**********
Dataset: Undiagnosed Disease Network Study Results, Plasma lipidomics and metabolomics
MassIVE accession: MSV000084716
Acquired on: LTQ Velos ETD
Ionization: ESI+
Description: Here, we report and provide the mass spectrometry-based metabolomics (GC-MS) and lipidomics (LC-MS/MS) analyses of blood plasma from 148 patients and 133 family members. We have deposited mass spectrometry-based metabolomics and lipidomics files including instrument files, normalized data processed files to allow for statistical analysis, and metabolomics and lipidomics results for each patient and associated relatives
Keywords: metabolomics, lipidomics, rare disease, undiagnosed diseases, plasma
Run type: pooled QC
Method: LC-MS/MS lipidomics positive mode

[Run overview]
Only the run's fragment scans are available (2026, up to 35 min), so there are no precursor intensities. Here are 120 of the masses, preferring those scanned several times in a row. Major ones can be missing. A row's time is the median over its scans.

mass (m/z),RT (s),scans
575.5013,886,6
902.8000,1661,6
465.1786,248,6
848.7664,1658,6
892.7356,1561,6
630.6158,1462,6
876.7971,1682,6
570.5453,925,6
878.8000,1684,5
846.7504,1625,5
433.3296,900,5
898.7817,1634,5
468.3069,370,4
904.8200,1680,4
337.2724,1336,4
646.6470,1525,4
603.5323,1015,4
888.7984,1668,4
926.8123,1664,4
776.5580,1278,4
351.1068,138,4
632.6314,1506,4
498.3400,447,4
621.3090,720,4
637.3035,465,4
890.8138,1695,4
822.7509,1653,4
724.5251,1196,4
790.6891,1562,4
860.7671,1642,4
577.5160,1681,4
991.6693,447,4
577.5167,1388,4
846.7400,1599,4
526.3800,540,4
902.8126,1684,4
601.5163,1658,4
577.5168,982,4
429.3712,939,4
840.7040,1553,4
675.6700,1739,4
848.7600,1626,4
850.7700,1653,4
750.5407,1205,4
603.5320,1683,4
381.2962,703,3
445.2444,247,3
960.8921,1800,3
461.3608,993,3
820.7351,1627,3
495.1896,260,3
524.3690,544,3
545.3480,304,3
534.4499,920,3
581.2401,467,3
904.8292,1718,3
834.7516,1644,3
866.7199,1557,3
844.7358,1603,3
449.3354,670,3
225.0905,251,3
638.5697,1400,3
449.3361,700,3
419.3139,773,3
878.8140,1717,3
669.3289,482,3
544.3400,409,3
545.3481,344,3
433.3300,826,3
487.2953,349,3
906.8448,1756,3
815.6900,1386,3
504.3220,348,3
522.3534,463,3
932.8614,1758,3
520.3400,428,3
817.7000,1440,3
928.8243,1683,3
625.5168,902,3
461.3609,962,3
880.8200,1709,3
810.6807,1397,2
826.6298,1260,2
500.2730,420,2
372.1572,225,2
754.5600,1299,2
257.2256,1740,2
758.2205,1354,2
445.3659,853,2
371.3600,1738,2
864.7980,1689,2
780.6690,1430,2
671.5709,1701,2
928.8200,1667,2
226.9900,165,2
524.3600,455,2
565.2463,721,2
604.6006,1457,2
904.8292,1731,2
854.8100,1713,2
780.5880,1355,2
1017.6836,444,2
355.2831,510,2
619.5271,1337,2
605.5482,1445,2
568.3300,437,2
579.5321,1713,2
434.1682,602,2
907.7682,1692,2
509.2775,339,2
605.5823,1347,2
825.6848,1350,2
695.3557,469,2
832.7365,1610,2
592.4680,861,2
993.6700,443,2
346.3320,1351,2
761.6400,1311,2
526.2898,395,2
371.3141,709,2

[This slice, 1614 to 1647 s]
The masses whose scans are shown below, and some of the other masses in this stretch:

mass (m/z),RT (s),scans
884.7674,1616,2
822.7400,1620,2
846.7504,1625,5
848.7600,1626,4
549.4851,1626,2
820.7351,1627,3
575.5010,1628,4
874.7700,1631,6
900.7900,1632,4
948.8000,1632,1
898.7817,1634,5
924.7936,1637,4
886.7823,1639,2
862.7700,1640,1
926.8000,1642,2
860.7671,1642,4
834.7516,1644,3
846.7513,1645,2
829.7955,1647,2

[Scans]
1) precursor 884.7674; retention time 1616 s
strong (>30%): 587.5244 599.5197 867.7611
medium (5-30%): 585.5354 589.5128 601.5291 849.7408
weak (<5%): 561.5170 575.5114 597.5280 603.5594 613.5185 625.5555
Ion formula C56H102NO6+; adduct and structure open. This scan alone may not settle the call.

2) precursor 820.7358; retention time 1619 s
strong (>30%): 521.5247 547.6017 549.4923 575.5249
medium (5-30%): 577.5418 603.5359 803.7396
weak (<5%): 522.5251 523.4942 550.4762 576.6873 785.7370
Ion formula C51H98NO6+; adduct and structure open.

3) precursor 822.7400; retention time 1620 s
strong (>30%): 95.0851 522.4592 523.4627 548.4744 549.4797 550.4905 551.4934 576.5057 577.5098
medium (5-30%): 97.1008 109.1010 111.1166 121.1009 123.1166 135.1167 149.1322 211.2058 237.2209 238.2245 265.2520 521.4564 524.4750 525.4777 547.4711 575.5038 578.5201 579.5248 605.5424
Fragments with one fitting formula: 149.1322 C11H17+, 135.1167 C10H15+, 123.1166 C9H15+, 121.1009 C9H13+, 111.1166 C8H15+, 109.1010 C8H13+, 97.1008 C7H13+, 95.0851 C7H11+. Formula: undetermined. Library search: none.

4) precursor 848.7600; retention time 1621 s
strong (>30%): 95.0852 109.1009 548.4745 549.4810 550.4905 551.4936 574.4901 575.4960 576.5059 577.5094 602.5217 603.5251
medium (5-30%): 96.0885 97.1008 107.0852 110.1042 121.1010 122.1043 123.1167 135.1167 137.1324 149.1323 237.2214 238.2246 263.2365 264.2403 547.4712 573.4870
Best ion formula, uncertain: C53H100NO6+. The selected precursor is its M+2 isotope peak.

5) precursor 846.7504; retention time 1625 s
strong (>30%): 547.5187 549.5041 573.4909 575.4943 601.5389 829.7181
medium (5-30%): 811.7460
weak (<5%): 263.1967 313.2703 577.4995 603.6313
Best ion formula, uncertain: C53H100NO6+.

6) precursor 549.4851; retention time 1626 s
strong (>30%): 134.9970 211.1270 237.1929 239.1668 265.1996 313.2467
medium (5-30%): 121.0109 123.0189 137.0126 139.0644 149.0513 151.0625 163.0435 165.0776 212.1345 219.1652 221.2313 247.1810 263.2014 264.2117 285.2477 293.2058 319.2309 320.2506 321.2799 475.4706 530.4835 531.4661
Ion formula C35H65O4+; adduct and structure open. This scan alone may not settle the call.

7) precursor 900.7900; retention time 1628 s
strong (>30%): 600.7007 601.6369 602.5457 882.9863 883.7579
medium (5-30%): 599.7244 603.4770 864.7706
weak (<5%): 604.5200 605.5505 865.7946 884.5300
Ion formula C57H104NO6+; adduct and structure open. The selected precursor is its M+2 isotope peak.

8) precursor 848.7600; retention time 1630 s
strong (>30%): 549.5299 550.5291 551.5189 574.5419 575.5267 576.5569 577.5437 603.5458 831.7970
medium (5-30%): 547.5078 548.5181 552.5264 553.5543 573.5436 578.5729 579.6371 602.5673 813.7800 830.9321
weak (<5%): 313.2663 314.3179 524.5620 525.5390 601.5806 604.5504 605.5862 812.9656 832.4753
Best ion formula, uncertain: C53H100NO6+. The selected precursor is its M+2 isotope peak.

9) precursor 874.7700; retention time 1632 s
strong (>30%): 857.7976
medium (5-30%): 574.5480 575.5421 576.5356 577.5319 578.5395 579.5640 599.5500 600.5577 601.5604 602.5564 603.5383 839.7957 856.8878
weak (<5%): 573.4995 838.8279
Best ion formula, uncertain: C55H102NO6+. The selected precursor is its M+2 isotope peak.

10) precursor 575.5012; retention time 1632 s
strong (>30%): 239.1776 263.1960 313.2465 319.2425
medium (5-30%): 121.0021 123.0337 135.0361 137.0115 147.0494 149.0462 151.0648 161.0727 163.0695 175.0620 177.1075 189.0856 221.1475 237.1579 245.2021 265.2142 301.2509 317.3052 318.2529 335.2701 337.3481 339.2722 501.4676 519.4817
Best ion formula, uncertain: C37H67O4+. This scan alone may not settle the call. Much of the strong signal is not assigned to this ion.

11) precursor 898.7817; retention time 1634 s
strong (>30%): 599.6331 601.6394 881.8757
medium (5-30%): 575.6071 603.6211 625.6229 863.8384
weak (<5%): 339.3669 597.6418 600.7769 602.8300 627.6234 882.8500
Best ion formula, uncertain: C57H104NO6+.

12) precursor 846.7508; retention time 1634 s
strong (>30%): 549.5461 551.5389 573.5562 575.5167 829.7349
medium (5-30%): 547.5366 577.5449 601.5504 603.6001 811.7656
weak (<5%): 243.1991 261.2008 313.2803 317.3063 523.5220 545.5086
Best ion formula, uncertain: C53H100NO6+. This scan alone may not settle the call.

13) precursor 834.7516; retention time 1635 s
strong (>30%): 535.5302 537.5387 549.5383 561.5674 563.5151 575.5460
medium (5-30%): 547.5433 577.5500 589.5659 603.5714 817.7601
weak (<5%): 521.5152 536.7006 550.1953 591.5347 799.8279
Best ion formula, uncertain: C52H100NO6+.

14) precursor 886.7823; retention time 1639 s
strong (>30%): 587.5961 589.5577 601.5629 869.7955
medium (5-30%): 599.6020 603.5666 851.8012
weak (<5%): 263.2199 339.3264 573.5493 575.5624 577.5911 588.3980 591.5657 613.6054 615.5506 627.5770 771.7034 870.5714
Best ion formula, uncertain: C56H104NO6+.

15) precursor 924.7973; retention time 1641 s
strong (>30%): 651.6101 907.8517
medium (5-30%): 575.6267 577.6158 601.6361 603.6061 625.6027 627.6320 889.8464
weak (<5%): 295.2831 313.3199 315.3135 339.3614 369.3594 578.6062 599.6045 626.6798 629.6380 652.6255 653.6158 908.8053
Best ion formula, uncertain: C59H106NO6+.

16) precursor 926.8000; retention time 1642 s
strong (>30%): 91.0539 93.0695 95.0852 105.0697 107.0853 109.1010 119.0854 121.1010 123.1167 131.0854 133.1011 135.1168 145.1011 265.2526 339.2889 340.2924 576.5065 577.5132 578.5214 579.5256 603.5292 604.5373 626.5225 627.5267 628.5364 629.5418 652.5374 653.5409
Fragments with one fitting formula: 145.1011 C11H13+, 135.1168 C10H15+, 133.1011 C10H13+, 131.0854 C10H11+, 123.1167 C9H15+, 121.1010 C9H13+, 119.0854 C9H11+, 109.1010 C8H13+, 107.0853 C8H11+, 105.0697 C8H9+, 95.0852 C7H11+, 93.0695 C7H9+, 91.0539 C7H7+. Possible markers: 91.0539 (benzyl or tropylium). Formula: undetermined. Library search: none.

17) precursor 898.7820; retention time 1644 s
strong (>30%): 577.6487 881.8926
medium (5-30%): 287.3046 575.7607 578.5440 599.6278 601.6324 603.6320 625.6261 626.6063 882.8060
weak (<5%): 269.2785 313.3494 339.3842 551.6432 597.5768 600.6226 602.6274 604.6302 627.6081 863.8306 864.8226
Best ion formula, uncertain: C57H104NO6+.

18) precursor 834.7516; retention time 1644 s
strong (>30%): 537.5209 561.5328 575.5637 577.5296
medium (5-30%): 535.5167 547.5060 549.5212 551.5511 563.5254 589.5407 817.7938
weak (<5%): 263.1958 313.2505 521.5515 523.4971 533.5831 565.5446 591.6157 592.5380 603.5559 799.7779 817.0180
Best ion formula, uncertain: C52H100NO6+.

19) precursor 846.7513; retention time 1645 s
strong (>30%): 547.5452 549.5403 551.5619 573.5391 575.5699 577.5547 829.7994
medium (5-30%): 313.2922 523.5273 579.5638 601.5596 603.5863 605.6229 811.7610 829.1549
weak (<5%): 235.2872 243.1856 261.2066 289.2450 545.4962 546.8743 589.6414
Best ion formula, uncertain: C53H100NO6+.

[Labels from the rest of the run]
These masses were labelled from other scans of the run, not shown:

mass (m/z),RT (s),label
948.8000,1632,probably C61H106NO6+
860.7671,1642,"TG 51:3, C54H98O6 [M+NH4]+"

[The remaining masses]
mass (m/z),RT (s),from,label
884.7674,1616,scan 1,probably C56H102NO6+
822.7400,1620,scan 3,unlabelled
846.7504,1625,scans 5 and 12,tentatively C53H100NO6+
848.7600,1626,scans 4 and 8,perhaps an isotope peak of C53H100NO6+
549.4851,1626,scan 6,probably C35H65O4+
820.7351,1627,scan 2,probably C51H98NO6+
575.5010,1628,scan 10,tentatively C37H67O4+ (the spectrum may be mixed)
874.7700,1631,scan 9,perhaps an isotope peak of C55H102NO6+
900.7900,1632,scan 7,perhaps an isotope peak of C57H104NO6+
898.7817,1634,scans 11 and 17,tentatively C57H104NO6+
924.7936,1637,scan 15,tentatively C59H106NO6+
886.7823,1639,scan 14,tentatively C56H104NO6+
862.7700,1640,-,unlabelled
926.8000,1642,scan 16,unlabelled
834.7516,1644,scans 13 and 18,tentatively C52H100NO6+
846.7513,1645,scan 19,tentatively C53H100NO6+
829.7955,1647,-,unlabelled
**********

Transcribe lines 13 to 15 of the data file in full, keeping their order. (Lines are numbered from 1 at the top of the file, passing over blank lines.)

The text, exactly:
902.8000,1661,6
465.1786,248,6
848.7664,1658,6